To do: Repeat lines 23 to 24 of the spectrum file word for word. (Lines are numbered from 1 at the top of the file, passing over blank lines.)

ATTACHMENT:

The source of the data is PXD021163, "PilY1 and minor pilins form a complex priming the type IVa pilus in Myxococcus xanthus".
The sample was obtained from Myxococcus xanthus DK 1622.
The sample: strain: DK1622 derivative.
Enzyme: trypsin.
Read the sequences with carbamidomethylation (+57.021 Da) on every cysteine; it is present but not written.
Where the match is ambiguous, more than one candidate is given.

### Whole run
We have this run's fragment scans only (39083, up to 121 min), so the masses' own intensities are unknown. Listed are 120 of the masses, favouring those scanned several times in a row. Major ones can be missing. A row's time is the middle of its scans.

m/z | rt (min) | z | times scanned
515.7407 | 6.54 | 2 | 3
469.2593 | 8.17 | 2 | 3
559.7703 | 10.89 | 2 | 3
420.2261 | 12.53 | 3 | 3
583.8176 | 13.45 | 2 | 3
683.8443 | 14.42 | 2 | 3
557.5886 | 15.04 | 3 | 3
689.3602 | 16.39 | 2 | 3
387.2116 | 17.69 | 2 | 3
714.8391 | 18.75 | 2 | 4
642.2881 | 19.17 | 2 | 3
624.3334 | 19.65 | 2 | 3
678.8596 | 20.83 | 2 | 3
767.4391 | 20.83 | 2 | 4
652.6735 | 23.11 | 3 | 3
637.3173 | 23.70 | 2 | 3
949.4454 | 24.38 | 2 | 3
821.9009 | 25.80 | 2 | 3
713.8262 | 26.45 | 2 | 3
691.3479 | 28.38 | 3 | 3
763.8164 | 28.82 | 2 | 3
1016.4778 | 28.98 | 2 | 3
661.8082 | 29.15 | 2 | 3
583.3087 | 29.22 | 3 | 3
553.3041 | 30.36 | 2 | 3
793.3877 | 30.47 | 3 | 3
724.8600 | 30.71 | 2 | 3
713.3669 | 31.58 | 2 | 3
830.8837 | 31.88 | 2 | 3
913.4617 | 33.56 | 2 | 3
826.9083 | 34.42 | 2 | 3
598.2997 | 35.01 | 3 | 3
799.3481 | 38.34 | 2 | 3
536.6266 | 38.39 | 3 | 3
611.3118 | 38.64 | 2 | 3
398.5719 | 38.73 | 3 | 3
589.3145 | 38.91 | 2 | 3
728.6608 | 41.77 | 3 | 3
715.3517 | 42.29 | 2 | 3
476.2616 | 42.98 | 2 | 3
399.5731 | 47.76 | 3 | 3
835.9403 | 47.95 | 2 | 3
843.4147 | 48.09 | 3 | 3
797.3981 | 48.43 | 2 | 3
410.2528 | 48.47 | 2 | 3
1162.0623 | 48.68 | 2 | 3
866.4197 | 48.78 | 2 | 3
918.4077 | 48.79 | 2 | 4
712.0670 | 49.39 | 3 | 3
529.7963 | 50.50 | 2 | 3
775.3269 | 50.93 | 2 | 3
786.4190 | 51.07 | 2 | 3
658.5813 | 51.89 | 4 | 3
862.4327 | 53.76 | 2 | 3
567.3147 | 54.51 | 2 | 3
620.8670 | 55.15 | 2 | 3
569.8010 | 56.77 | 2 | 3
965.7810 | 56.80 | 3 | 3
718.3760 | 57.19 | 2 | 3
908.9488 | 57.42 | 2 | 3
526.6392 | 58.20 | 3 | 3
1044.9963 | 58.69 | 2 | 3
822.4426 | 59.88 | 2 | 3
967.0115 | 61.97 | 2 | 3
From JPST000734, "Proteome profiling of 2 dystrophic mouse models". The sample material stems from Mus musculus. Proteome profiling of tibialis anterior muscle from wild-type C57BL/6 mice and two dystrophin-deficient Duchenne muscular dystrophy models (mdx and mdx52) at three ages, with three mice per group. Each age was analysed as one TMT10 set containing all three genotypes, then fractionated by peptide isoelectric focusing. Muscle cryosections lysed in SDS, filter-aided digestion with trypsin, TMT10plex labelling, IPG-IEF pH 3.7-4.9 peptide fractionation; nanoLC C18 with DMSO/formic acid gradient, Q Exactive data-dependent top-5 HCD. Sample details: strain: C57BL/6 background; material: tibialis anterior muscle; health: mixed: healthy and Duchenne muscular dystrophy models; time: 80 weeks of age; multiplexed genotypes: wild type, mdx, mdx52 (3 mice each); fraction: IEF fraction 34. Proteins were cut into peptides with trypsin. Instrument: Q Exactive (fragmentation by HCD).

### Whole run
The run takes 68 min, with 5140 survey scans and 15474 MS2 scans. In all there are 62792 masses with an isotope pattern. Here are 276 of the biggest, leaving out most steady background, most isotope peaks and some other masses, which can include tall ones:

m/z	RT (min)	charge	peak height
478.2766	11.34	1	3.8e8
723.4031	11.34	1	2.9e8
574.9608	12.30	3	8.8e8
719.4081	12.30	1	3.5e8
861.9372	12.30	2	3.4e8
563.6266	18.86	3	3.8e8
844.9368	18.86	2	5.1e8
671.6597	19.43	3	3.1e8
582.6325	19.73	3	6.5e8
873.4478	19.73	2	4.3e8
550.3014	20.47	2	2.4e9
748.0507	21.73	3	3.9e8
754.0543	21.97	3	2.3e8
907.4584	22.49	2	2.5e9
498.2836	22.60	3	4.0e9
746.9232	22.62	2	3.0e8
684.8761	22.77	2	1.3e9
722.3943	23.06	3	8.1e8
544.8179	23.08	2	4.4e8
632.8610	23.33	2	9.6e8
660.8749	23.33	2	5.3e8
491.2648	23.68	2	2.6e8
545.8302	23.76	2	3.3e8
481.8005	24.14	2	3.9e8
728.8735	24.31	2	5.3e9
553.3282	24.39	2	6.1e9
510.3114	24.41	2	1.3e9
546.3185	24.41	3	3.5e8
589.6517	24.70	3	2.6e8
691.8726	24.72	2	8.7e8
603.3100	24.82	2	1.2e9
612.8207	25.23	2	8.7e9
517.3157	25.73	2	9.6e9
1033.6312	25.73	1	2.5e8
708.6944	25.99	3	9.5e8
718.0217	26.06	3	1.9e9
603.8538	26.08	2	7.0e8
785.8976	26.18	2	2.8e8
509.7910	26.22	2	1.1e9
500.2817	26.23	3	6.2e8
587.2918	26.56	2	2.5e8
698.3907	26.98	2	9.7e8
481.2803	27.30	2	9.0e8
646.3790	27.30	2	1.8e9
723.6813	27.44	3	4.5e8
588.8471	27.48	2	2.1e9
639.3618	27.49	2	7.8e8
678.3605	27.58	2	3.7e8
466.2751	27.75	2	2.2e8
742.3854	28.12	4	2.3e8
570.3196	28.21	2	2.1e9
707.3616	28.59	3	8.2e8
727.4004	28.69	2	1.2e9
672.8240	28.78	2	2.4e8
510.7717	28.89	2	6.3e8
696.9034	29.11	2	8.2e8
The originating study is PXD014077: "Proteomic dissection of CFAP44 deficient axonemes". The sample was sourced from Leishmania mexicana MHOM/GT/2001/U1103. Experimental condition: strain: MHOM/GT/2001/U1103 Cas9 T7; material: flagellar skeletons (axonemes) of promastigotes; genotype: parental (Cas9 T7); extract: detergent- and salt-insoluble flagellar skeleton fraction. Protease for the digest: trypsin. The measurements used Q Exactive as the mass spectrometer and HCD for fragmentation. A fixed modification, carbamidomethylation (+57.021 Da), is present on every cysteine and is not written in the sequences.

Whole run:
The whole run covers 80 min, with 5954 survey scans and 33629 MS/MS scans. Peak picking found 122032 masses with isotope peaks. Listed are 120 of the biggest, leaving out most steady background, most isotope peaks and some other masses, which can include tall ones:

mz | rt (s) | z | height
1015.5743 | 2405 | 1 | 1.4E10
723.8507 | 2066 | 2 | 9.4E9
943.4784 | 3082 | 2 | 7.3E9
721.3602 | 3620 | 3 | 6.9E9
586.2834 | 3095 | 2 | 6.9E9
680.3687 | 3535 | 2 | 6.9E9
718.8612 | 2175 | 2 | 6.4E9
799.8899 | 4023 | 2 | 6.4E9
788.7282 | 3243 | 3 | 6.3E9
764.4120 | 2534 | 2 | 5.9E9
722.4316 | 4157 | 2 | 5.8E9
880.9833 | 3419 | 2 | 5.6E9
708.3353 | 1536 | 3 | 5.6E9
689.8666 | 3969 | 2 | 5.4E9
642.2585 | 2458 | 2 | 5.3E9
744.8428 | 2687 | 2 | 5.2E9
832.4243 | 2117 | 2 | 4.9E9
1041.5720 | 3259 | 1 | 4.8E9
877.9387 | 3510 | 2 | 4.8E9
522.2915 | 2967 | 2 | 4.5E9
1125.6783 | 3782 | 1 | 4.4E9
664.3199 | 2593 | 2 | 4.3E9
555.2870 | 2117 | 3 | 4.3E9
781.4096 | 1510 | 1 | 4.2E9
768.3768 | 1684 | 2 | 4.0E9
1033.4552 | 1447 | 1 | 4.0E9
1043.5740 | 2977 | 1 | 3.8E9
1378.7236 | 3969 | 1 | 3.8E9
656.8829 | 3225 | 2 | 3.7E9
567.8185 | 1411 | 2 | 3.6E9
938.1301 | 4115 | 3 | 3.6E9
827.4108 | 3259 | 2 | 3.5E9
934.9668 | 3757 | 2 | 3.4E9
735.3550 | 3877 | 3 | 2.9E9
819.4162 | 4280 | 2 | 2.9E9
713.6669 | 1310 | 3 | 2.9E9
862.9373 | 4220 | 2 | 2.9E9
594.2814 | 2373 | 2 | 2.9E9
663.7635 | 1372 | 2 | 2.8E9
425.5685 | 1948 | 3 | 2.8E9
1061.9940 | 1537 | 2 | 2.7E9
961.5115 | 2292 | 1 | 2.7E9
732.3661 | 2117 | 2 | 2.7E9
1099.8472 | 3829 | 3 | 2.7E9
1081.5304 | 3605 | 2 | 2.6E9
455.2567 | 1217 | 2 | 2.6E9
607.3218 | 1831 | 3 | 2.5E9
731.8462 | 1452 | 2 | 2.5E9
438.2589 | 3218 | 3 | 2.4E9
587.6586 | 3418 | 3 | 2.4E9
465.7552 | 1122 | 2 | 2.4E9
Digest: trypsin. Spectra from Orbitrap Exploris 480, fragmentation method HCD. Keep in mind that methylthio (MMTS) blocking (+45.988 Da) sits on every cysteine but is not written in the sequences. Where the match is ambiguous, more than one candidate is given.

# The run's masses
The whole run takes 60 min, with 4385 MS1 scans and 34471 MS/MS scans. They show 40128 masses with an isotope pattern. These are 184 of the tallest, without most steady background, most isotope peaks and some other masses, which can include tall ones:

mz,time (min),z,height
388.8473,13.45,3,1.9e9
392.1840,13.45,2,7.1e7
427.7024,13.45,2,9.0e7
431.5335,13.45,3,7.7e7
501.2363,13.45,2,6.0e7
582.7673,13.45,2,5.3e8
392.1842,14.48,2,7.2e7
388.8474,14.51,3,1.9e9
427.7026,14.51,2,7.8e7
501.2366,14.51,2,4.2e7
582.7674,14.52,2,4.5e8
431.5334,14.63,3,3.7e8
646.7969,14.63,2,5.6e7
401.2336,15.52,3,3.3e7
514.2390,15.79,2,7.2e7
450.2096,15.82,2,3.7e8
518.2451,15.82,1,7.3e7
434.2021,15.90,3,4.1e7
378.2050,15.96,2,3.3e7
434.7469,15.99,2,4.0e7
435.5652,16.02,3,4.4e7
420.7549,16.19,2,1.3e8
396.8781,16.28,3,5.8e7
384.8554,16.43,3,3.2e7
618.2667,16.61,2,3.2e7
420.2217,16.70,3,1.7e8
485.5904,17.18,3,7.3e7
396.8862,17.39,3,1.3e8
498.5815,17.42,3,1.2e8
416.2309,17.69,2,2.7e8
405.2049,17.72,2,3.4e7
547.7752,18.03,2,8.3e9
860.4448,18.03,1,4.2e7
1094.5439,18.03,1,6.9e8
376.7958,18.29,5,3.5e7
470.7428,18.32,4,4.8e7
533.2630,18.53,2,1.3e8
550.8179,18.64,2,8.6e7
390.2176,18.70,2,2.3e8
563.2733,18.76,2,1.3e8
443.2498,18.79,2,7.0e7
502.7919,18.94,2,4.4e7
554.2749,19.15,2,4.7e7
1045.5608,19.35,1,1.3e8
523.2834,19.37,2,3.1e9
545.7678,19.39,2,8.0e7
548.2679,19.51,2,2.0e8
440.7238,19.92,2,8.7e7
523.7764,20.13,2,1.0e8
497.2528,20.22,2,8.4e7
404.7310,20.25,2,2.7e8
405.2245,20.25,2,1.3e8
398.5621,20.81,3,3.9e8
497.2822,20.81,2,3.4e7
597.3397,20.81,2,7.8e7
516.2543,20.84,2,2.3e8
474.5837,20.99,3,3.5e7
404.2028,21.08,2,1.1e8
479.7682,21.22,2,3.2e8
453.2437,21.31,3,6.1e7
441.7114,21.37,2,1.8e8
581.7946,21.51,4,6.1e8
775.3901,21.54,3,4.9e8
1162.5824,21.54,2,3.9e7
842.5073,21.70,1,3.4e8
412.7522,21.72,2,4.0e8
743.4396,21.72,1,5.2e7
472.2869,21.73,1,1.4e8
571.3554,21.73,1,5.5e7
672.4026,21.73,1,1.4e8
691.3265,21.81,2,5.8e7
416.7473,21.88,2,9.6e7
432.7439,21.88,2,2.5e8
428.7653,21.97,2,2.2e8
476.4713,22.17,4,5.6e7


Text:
767.4391 | 20.83 | 2 | 4
652.6735 | 23.11 | 3 | 3